Farewell to the pen
Many years ago I gave up wasting my time with worry. I had learned that what I worried about never happened, but what did happen I had never dreamed about. It wasn’t long before I knew also that plans do not always work, and I believe whatever happens is for a reason. While going to high school, I knew that I never wanted to work in an office. Yet, that is where I spent 44 years as office manager and accountant at Wayfarer Marine. But that was my first life, and I must have liked it.
Quite by accident, in my second life, I began to write and lecture, but never had a notion that I would do that. While still working, I had kept scrapbook clippings and pictures at the Shipyard about building vessels for the World War II effort and later wooden pleasure yachts. Building had gone on in Camden, off and on, since 1800, yet there was not any history of it at the library not the C-R History Center. So I would put a nice scrapbook together. On my lunch hour I would go to the Camden Herald office and research the Bean Yard and early clippings that told about all the small shipyards at the Head of the Harbor (Camden Public Library property.) I would type it every night, and before I realized what was happening, it became a book, "Grog Ho! The History of Wooden Vessel Building in Camden." It is now out of print and when one is found, it is in the rare book section.
The Camden Public Library Director, Nellie Hart, asked me to give a talk there. One newspaper said it would be on Tuesday evening and the other paper said it would be on Wednesday evening. I was in the generation where you were “seen but not heard,” so oral themes in high school were torture for all of us. I asked Nellie what we were going to do, because the papers made an error. She said, ”I will open the library both nights, if you will come.” I did ... and have been talking ever since. I even taught three sessions of "Local History” in Adult Education for about seven years, as well as one on” Public Speaking” and one on "Antiques." So that launched another field in which I certainly never planned. My high school English teacher was right in the front row for every class I taught, enjoying it all.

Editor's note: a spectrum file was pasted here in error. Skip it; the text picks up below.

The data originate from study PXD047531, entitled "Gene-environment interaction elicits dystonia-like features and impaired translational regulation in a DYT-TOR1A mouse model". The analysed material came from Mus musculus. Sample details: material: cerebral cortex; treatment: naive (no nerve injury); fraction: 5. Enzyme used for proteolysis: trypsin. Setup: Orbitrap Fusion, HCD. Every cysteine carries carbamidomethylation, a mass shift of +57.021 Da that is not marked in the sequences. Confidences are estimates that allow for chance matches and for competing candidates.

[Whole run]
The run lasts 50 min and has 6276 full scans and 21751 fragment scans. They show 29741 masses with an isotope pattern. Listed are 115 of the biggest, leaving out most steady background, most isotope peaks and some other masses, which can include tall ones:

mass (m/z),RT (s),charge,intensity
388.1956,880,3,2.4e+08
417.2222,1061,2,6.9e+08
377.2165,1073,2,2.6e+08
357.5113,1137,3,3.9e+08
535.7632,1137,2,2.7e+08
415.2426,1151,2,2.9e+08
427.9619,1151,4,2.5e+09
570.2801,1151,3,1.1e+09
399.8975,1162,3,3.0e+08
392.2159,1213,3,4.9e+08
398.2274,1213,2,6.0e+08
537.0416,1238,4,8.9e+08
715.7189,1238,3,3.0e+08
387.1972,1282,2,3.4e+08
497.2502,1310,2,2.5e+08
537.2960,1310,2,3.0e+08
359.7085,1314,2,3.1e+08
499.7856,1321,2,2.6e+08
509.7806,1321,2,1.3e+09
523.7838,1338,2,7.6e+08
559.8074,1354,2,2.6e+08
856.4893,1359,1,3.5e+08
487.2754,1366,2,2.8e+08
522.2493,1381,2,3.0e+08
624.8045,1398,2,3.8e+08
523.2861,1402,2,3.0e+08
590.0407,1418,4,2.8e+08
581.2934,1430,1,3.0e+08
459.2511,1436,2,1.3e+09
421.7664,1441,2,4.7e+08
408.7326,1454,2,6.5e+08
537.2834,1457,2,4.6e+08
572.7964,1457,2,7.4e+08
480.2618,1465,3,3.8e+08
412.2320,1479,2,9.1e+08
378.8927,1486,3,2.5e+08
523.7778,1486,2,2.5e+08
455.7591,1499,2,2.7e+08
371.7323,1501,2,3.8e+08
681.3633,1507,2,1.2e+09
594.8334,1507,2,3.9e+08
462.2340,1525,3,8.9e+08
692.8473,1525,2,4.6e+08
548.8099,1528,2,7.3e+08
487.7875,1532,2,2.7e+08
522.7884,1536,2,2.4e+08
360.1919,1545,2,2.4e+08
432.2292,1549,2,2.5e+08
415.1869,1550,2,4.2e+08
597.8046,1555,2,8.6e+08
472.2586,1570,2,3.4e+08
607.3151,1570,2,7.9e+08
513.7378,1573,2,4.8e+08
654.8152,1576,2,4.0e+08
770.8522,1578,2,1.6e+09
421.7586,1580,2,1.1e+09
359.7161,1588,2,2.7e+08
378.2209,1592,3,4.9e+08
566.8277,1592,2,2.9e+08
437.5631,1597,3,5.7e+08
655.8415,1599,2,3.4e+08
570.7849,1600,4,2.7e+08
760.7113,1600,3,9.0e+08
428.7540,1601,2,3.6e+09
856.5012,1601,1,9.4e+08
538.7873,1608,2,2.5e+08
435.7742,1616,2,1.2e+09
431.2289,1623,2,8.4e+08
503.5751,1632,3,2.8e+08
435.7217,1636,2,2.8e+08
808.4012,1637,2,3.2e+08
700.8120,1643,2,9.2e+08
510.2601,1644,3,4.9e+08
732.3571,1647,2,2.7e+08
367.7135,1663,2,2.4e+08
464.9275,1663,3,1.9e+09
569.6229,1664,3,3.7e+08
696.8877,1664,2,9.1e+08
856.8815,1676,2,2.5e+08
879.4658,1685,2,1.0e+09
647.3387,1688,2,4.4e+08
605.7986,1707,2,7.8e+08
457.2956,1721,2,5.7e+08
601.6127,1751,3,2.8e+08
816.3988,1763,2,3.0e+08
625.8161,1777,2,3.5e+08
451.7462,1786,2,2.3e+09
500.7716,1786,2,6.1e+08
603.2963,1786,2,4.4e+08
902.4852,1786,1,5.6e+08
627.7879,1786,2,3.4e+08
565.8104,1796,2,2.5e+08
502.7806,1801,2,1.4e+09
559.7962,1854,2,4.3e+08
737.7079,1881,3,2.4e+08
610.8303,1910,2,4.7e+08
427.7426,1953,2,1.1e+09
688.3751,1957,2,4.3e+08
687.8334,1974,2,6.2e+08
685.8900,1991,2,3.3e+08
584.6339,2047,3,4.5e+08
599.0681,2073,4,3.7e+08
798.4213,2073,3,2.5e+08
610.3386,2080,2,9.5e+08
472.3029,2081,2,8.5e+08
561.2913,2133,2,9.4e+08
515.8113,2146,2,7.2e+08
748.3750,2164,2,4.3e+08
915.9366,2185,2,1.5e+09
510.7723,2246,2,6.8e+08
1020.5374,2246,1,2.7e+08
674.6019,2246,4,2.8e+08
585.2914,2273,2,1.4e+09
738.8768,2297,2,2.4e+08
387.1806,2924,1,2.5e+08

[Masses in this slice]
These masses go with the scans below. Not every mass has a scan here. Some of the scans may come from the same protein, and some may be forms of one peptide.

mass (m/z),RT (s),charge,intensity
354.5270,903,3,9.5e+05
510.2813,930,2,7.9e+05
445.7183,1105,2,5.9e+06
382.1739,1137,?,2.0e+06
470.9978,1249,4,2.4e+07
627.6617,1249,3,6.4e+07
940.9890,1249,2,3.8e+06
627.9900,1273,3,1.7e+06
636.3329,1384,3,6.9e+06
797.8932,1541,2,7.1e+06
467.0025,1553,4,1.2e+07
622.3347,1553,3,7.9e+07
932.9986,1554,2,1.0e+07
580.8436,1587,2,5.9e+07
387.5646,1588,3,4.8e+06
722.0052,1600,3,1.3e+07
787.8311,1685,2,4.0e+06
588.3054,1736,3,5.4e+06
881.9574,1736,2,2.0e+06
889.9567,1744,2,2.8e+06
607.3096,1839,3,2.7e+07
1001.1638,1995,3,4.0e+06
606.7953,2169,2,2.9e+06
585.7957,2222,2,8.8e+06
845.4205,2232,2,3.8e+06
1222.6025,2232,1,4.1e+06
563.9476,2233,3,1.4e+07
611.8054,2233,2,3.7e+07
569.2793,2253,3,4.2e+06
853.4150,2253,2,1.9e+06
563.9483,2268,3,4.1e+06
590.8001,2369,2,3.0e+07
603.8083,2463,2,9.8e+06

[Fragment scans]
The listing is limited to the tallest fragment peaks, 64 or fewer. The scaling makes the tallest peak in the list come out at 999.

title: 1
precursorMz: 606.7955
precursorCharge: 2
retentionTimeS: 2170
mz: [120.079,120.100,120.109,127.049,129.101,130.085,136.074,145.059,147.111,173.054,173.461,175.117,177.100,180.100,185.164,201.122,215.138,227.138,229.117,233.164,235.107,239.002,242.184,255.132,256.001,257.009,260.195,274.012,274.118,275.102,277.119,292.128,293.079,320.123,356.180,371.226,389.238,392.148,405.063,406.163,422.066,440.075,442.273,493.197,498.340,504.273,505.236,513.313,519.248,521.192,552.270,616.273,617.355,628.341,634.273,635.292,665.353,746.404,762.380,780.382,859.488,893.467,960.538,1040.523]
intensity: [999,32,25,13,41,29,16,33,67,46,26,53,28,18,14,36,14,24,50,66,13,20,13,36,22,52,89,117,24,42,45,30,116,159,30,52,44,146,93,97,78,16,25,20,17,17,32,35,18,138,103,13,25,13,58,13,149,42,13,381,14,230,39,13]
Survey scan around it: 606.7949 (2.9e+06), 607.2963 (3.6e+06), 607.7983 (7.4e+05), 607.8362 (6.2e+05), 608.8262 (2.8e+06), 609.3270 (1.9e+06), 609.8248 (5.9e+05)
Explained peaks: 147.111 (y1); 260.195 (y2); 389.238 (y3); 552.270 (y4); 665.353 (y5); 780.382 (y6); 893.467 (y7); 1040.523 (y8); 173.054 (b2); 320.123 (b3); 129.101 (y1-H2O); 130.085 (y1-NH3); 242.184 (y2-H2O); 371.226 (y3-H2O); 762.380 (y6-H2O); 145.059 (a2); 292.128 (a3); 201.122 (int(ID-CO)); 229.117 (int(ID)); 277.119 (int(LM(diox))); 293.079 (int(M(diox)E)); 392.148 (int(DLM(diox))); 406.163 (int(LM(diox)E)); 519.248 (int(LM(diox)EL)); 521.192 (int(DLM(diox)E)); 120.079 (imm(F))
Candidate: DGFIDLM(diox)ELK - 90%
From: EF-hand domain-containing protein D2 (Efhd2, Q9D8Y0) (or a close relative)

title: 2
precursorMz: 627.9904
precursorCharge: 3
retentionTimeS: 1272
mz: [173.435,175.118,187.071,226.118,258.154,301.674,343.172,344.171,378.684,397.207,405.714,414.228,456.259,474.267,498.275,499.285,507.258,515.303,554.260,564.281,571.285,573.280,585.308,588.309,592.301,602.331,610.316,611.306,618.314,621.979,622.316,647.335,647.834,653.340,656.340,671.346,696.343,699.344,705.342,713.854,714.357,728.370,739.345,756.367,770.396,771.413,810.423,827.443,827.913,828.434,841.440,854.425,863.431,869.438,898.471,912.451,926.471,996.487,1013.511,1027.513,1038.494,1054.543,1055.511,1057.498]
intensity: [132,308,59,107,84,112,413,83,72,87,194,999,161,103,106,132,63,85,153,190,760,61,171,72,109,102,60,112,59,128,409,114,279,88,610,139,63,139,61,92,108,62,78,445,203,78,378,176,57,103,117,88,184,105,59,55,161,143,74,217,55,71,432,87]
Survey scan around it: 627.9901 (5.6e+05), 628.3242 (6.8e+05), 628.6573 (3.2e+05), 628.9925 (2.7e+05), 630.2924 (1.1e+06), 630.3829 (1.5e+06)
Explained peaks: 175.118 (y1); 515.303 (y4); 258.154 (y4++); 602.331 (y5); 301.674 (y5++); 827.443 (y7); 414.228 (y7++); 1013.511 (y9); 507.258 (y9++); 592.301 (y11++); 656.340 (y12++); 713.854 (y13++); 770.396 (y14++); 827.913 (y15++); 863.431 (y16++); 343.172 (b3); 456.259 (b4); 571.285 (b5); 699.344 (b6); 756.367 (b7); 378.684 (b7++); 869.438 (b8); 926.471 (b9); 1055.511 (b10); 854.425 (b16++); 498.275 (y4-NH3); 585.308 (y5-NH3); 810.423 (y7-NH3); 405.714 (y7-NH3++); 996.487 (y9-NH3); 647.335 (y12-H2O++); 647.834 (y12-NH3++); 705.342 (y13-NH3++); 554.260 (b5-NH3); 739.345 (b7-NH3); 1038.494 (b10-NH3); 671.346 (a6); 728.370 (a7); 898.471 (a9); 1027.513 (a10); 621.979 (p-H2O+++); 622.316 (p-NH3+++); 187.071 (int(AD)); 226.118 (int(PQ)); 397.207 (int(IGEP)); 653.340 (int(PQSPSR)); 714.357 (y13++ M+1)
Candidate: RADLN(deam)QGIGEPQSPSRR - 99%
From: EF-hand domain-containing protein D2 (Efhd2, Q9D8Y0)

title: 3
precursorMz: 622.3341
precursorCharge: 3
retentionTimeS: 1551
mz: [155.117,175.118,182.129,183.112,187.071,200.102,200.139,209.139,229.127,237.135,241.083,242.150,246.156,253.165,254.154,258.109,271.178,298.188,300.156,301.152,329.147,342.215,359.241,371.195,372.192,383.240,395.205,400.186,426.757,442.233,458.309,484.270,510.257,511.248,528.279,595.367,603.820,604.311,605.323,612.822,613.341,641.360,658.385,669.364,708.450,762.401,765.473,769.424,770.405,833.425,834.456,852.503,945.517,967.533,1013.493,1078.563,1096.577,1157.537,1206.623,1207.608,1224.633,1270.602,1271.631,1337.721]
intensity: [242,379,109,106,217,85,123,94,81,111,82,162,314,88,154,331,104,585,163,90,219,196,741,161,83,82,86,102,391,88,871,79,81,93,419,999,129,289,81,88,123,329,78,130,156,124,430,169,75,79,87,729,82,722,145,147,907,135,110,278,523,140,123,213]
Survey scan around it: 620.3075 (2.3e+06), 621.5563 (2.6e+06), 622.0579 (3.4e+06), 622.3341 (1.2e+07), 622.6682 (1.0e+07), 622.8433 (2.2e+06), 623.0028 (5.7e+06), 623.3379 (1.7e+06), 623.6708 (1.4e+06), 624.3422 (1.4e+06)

I became so addicted to Camden history that I thought my last column in the Camden Herald would be one written that I was now resting with all my Who’s Who at Mountain View friends. However, I am still among the living but because of severe arthritis in both feet and knees, it is too difficult to go to the cemetery, Camden Public Library and conduct interviews with people for research.
My 12th book will be coming out in a few weeks, "Who’s Who at Mountain View, Vol.II." The Walsh History Center at Camden Public Library has all of my books for reference and there is a second copy of each that may be checked out. They are: "Grog Ho!," "Vintage Views," "History of the First Congregational Church," "Images of Camden and Rockport," "Vessel Building," "Home Sweet Home," "Memories of Camden," "More Memories of Camden," "Streets are Paved with Gold," "Remembering Camden" and Who's Who at Mountain View" volumes I and II. Some are still available at The Owl & Turtle Book Shop. Sherman’s Bookstore, Smiling Cow and the Reading Corner in Rockland and I also have some with free shipping. (Contact me at firstname.lastname@example.org or 236-3104.)
I wish to thank my readers for their letters, phone calls, emails and conversation when I meet them. I have not lost interest in Camden history, and really enjoyed writing about it for 30 years in The Camden Herald, The Herald Gazette and 20 years with VillageSoup.
This is my final column and many thanks for your loyal support. As I am reaching another milestone, I can stop and smell the roses, for the first time in my life.
Barbara Dyer is Camden's official town historian.